Economic development has always been primarily determined by the human factor, the so-called “human capital” improved by education. In the contemporary world economy characterized by asymmetrical interdependencies and the worldwide networking of transnational companies promoting globalization, the very position and economic development of countries depends also on those competitive advantages created by their governments and social actors, which imply favourable conditions for the rise locally, and/or the inflow from abroad, of transnational companies. Among such “created competitive advantages” the most decisive one is the availability of well-educated, skilled, innovative and disciplined manpower (whose productivity as compared to their wage cost is high enough for increase in profitability), and of local R&D capacities, so important for the transnational companies when choosing their “home base”. Consequently, investments in education and science are the most productive and profitable ones. The commodity pattern of trade is also shaped accordingly, while the type of specialization itself influences education and the dissemination of knowledge in the economy.
Keynesian policy was quite successful in the post-war decades in Western Europe, but by the late 1960s lost its efficiency due to changes in conditions rather than its mistaken logic. The lesson from the first global crisis erupting in early 1970s and also from the subsequent several crises since then is that the increasing crisis propensity of the world economy is rooted in its inherent disequilibria stemming from deep inequalities, asymmetrical interdependencies and disintegrated socio-economic structures. In view of the failure of the prevailing methods of crisis management, particularly those undifferentiated, antisocial austerity measures corresponding to a neo-liberal monetarist concept which neglects this lesson, many economists prefer the Keynesian recipe. However, since global crises need global solution, and the spread of conspicuous consumption modify the demand constraint, its application must be adjusted to reality, and requires some global governance which may pave the way for a global oeco-social market economy.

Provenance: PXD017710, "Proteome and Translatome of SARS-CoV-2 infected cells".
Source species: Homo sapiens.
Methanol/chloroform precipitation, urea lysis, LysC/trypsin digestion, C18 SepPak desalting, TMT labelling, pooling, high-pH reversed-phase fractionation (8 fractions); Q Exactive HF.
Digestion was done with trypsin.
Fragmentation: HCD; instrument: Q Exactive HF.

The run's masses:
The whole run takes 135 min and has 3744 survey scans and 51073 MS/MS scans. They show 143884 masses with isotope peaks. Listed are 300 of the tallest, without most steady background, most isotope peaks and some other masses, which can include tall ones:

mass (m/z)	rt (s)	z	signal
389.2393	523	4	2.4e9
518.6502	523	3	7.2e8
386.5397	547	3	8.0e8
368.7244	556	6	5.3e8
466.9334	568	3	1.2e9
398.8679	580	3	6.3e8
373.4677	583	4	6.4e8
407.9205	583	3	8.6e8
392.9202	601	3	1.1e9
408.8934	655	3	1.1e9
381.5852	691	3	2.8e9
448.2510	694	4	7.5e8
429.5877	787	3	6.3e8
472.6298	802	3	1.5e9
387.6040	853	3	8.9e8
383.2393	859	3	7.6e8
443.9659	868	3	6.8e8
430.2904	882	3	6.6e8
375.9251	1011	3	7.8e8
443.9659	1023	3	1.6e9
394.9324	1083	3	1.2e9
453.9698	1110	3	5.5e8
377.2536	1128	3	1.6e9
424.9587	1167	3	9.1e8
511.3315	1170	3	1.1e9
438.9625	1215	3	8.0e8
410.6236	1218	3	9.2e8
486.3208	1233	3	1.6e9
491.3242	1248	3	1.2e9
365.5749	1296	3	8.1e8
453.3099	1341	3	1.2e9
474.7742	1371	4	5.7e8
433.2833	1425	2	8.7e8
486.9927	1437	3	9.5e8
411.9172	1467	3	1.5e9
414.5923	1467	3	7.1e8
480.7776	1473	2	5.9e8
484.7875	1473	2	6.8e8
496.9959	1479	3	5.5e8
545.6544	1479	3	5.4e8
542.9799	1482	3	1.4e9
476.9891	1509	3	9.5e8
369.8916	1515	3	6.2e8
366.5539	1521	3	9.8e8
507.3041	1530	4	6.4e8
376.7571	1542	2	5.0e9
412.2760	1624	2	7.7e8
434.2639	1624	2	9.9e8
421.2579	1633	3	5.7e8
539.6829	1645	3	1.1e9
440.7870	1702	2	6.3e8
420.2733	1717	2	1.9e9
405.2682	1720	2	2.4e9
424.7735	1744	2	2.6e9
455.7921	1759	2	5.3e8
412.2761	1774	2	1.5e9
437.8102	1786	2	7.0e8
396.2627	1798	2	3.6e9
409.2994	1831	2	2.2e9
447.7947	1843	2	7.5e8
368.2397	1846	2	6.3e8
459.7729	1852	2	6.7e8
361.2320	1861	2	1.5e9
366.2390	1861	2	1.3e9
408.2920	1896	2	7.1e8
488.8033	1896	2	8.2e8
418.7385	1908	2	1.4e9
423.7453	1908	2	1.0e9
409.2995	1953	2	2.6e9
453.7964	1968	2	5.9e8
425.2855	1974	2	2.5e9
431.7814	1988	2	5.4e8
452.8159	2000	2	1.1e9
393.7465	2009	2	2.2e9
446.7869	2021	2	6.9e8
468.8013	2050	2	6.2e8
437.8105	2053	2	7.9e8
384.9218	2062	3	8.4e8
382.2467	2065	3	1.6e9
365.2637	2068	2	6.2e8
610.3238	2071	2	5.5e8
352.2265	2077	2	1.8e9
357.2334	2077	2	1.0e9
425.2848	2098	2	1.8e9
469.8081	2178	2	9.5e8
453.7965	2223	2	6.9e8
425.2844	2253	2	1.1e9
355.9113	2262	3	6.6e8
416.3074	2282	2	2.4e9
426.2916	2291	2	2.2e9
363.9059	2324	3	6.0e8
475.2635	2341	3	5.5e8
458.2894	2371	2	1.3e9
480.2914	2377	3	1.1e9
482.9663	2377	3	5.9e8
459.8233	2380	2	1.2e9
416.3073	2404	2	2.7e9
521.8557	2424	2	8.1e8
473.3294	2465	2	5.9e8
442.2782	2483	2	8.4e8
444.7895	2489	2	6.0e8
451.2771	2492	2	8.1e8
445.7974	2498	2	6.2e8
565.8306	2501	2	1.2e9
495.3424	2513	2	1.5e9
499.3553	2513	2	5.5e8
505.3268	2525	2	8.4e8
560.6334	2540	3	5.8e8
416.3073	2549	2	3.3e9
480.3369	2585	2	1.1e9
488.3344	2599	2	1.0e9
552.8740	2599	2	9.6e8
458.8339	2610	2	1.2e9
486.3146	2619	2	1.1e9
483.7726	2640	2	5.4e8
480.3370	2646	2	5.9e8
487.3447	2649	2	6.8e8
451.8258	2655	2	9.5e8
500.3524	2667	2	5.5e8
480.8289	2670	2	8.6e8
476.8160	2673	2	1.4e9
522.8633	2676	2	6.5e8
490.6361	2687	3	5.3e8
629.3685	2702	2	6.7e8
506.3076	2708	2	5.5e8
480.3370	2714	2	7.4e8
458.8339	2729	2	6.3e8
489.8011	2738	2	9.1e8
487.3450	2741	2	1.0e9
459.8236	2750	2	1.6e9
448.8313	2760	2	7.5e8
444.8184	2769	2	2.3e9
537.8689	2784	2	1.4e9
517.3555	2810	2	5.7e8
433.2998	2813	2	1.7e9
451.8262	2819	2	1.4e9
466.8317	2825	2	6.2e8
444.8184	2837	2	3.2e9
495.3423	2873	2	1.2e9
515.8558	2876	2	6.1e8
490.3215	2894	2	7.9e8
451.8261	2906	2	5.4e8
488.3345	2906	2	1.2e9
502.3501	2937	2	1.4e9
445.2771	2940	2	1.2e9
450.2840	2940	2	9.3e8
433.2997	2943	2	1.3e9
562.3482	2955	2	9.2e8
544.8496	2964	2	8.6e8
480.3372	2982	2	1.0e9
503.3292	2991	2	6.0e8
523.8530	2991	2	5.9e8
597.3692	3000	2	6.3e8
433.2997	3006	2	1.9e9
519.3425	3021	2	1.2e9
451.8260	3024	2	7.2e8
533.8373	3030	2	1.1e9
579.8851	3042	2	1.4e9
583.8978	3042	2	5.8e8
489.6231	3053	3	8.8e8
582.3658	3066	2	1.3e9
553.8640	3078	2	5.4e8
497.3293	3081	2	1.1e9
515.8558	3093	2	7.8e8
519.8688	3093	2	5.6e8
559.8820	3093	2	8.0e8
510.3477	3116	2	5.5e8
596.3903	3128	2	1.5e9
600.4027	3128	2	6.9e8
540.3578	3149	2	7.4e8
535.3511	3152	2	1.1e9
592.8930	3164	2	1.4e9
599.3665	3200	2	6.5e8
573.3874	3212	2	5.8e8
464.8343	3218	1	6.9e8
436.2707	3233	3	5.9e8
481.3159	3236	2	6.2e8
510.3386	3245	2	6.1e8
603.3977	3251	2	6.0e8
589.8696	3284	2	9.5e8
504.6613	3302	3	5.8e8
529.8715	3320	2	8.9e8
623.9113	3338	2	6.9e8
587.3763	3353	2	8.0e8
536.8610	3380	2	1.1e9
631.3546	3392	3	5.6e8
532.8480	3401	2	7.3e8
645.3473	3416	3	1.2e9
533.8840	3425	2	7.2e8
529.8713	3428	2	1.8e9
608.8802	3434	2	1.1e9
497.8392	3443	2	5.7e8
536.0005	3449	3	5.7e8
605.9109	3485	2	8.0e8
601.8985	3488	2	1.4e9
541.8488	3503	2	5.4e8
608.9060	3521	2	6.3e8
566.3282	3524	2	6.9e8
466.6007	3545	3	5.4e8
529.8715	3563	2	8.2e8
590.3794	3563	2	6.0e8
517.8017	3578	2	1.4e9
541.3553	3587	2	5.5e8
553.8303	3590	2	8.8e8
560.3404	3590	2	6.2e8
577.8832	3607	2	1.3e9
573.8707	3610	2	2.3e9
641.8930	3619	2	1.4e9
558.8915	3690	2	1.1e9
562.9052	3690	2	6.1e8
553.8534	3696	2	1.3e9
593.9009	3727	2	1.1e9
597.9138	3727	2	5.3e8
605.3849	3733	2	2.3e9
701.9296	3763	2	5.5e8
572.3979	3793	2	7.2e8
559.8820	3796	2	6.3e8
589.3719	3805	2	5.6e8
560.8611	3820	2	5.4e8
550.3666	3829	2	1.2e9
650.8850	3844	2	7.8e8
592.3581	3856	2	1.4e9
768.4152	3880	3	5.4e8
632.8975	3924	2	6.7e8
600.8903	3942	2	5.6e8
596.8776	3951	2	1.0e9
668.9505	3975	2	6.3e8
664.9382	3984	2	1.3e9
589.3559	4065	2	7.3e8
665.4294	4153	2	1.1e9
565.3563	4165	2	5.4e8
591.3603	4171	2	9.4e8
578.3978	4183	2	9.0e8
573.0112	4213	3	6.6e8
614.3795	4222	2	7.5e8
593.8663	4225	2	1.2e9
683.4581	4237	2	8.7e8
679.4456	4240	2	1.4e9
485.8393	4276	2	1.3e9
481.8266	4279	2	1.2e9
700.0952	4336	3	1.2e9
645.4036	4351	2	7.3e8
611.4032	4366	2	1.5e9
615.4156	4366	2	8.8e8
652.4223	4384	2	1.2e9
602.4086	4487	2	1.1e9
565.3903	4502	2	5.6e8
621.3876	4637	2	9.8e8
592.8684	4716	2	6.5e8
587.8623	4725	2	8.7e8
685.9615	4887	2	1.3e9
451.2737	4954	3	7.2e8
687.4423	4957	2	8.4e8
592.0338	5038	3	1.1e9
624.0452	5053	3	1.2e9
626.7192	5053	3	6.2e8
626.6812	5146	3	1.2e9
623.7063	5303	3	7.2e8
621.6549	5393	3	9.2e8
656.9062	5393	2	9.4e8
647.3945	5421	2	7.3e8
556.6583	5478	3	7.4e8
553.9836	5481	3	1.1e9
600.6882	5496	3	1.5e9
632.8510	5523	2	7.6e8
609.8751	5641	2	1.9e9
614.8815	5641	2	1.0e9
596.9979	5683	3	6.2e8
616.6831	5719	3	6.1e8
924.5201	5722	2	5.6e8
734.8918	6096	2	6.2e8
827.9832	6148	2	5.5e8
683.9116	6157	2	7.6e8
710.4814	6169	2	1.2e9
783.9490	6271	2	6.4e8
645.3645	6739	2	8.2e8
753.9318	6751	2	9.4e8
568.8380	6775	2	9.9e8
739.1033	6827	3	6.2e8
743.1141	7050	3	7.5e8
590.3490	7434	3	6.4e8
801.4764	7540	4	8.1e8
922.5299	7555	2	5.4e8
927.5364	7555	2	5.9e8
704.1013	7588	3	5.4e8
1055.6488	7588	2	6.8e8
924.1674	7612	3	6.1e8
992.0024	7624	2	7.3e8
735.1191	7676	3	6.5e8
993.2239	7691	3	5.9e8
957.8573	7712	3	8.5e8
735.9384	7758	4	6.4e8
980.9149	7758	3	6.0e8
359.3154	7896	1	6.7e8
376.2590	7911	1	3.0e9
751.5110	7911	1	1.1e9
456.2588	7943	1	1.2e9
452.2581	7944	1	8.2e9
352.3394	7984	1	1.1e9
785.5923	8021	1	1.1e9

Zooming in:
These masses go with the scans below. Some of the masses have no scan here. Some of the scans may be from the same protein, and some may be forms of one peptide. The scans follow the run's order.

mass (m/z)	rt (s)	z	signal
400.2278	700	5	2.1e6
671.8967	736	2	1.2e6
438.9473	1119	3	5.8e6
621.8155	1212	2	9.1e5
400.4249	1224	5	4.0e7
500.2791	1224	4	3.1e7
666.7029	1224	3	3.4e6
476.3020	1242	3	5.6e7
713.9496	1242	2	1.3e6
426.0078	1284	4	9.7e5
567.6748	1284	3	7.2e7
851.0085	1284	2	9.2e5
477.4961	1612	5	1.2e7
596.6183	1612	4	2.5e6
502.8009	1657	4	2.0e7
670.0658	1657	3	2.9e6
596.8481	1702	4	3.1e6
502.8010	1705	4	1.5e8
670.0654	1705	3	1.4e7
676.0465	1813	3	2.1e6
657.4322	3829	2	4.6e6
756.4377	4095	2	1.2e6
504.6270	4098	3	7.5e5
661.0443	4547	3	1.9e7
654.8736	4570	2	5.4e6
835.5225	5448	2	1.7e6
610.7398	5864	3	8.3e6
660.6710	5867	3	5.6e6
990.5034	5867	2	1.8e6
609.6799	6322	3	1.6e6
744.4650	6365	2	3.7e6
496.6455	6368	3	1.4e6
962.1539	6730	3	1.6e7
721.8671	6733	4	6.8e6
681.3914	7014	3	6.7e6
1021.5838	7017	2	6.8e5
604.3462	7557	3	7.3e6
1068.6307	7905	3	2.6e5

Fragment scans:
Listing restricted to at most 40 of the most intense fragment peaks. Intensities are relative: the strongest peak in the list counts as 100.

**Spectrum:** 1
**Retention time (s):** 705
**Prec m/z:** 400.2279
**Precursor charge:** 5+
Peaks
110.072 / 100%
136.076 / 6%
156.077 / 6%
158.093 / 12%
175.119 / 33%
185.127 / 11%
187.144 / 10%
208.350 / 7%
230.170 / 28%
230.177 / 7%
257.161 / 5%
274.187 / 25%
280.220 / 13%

The study deals with the interpretation, notion, and measurement of competitiveness, as well as with certain theoretical and practical approaches related to it. It sets out from the competitiveness of products and services, then analyses the competitiveness of corporations, finally considering certain aspects of the competitiveness of national economies. The study approaches its topic critically, presenting the confusion and misinterpretations of competitiveness concepts through the thorough analysis of numerous works. It especially criticises the theoretical principles and composition methods of competitiveness rankings very wide-spread in international practice, with special emphasis on the indices of the World Economic Forum and the Human Development Index of the UNDP. This paper is an attempt to a multidisciplinary and many-sided approach to the interpretation and measurement of competitiveness.